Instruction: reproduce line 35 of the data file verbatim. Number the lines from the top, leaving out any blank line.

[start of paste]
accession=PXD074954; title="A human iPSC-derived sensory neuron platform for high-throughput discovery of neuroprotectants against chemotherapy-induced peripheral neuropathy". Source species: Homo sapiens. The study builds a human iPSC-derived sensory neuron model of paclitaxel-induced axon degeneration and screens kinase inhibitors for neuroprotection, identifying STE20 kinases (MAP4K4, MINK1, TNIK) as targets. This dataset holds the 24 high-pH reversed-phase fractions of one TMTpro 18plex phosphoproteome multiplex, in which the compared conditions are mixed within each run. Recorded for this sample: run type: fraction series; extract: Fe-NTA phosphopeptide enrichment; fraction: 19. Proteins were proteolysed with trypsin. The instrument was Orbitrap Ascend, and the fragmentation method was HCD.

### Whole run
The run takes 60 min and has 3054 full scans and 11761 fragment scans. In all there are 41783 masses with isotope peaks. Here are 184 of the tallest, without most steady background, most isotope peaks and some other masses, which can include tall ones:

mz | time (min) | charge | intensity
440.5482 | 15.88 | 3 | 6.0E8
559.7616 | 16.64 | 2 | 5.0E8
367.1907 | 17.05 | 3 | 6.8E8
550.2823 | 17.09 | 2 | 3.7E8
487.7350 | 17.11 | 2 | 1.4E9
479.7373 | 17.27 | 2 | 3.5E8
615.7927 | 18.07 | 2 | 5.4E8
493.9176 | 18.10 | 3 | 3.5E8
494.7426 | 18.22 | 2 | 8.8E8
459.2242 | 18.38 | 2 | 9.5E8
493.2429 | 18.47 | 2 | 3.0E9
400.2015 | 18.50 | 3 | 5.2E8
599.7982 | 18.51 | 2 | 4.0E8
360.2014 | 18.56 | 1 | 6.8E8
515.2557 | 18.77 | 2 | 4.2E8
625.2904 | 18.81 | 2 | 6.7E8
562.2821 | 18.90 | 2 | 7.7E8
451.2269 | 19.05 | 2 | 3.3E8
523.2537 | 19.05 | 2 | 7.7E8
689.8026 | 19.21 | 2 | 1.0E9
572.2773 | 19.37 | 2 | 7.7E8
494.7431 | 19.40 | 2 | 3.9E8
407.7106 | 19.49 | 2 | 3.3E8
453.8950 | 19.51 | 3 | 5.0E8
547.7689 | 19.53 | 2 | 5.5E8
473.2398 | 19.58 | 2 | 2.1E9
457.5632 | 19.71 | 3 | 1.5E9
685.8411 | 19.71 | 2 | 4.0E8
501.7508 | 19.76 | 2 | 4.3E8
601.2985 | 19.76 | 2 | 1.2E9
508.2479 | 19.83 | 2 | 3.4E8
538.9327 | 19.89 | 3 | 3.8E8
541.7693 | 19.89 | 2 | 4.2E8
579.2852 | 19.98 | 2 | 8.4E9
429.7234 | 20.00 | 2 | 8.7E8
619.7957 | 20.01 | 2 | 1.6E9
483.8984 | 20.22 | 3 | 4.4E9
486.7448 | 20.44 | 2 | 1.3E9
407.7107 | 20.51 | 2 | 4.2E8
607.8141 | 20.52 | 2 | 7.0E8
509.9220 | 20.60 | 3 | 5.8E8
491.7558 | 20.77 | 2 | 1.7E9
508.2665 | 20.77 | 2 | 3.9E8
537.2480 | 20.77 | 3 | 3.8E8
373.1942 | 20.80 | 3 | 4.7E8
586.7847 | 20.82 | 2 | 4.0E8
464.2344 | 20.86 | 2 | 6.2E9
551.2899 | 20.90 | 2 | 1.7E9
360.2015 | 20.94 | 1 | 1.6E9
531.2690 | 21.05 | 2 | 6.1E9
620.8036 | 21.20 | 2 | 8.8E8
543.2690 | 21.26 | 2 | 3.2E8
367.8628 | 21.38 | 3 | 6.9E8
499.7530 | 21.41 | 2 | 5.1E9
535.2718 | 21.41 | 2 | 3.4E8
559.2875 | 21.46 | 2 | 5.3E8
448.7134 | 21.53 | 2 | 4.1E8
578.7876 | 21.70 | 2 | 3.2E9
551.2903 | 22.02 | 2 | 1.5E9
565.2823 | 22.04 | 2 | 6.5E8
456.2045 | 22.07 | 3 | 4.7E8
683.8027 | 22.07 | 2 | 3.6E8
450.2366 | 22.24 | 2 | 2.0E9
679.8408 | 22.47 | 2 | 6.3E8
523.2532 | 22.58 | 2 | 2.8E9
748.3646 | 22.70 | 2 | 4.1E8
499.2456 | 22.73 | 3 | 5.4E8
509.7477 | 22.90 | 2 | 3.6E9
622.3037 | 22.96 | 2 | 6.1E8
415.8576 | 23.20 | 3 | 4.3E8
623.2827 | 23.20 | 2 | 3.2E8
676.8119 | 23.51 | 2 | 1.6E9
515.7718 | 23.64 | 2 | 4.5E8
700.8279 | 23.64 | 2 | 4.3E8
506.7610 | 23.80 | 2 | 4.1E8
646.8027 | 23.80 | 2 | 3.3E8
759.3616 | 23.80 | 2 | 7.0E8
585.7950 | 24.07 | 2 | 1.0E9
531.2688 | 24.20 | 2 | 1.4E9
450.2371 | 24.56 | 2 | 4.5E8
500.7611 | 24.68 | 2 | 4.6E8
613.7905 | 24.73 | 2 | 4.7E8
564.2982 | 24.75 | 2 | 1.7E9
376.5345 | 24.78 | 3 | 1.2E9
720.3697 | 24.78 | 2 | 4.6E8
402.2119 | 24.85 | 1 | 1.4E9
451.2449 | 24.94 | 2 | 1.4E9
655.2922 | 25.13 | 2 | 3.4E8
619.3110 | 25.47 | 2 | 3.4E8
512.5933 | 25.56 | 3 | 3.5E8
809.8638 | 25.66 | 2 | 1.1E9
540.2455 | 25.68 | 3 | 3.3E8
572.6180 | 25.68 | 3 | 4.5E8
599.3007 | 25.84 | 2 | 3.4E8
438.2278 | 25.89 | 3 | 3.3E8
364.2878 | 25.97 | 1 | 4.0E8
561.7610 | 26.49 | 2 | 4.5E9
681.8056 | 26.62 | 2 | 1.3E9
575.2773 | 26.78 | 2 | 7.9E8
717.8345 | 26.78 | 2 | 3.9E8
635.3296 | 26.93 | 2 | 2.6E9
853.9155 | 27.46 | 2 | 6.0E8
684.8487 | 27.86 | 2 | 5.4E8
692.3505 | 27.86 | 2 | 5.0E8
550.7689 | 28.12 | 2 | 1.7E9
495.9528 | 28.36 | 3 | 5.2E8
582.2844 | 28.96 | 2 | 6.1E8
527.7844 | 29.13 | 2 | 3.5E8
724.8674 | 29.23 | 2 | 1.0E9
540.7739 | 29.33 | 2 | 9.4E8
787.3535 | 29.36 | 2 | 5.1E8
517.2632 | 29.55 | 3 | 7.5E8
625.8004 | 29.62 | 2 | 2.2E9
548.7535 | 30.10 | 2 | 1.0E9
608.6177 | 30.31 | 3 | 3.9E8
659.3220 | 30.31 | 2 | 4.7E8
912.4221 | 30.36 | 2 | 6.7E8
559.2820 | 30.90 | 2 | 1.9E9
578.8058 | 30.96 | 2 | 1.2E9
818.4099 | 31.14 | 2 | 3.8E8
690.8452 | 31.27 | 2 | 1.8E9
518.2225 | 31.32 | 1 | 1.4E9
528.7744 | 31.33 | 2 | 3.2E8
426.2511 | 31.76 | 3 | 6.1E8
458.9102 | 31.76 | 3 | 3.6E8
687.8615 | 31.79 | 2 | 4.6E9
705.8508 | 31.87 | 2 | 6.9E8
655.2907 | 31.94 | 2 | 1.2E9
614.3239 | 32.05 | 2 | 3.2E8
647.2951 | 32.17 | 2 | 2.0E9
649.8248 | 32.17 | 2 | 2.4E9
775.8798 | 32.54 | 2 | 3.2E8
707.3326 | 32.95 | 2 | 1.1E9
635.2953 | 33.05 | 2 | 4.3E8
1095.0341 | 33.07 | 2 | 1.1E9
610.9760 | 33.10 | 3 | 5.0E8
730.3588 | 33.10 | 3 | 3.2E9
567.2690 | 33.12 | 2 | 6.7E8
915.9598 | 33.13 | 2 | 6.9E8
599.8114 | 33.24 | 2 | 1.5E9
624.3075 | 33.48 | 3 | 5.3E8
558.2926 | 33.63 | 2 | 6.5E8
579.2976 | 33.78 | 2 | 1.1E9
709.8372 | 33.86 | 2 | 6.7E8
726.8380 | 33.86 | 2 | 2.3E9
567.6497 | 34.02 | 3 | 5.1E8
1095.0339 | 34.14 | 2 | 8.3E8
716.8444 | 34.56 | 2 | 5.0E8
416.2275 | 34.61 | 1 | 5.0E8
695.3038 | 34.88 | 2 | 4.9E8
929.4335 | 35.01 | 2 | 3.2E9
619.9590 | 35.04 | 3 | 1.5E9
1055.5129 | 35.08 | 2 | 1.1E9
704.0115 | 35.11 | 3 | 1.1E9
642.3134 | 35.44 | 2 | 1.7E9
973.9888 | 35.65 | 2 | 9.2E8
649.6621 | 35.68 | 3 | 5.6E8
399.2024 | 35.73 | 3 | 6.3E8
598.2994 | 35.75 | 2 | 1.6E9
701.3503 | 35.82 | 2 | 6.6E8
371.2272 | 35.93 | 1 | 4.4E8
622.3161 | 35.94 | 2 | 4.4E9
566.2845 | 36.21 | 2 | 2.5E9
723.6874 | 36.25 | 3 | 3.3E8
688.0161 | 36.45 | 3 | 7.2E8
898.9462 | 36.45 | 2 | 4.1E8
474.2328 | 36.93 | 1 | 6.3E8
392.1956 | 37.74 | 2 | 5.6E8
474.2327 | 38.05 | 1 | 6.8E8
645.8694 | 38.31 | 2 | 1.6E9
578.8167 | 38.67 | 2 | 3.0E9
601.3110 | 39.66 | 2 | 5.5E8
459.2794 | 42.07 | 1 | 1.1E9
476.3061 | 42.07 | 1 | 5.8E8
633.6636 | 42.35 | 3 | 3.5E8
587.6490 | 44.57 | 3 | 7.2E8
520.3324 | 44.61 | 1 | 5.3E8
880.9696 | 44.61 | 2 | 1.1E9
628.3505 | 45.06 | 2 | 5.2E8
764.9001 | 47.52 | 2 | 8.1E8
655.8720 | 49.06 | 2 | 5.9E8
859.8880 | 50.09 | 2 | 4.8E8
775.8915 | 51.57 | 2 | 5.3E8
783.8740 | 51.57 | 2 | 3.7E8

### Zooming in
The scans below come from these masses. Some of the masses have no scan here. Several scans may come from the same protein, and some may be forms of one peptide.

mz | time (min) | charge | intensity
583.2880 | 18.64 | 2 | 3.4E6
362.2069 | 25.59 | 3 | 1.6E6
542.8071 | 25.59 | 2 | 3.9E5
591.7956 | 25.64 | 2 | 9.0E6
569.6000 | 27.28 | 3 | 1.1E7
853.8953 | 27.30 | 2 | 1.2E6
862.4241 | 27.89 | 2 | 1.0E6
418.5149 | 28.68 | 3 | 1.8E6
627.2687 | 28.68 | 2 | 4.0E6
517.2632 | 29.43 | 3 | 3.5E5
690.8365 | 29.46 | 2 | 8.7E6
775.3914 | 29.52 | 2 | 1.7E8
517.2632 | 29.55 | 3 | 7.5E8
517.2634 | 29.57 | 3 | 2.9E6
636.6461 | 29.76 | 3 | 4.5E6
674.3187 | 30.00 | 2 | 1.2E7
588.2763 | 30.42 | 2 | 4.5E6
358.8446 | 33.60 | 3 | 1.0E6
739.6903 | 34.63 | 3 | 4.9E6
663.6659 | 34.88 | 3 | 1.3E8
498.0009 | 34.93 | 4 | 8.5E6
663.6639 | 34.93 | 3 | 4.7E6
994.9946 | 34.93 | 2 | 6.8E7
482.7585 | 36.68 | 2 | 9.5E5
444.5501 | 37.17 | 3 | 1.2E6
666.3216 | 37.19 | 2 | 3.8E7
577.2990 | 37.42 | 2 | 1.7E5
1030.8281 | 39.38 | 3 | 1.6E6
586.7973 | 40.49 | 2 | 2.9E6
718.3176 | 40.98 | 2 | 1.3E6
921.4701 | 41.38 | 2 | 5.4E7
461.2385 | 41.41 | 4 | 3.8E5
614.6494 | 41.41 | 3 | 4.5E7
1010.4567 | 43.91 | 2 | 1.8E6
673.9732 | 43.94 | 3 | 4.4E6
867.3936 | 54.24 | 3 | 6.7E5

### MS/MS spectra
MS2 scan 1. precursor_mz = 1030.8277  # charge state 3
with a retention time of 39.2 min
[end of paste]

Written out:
508.2479 | 19.83 | 2 | 3.4E8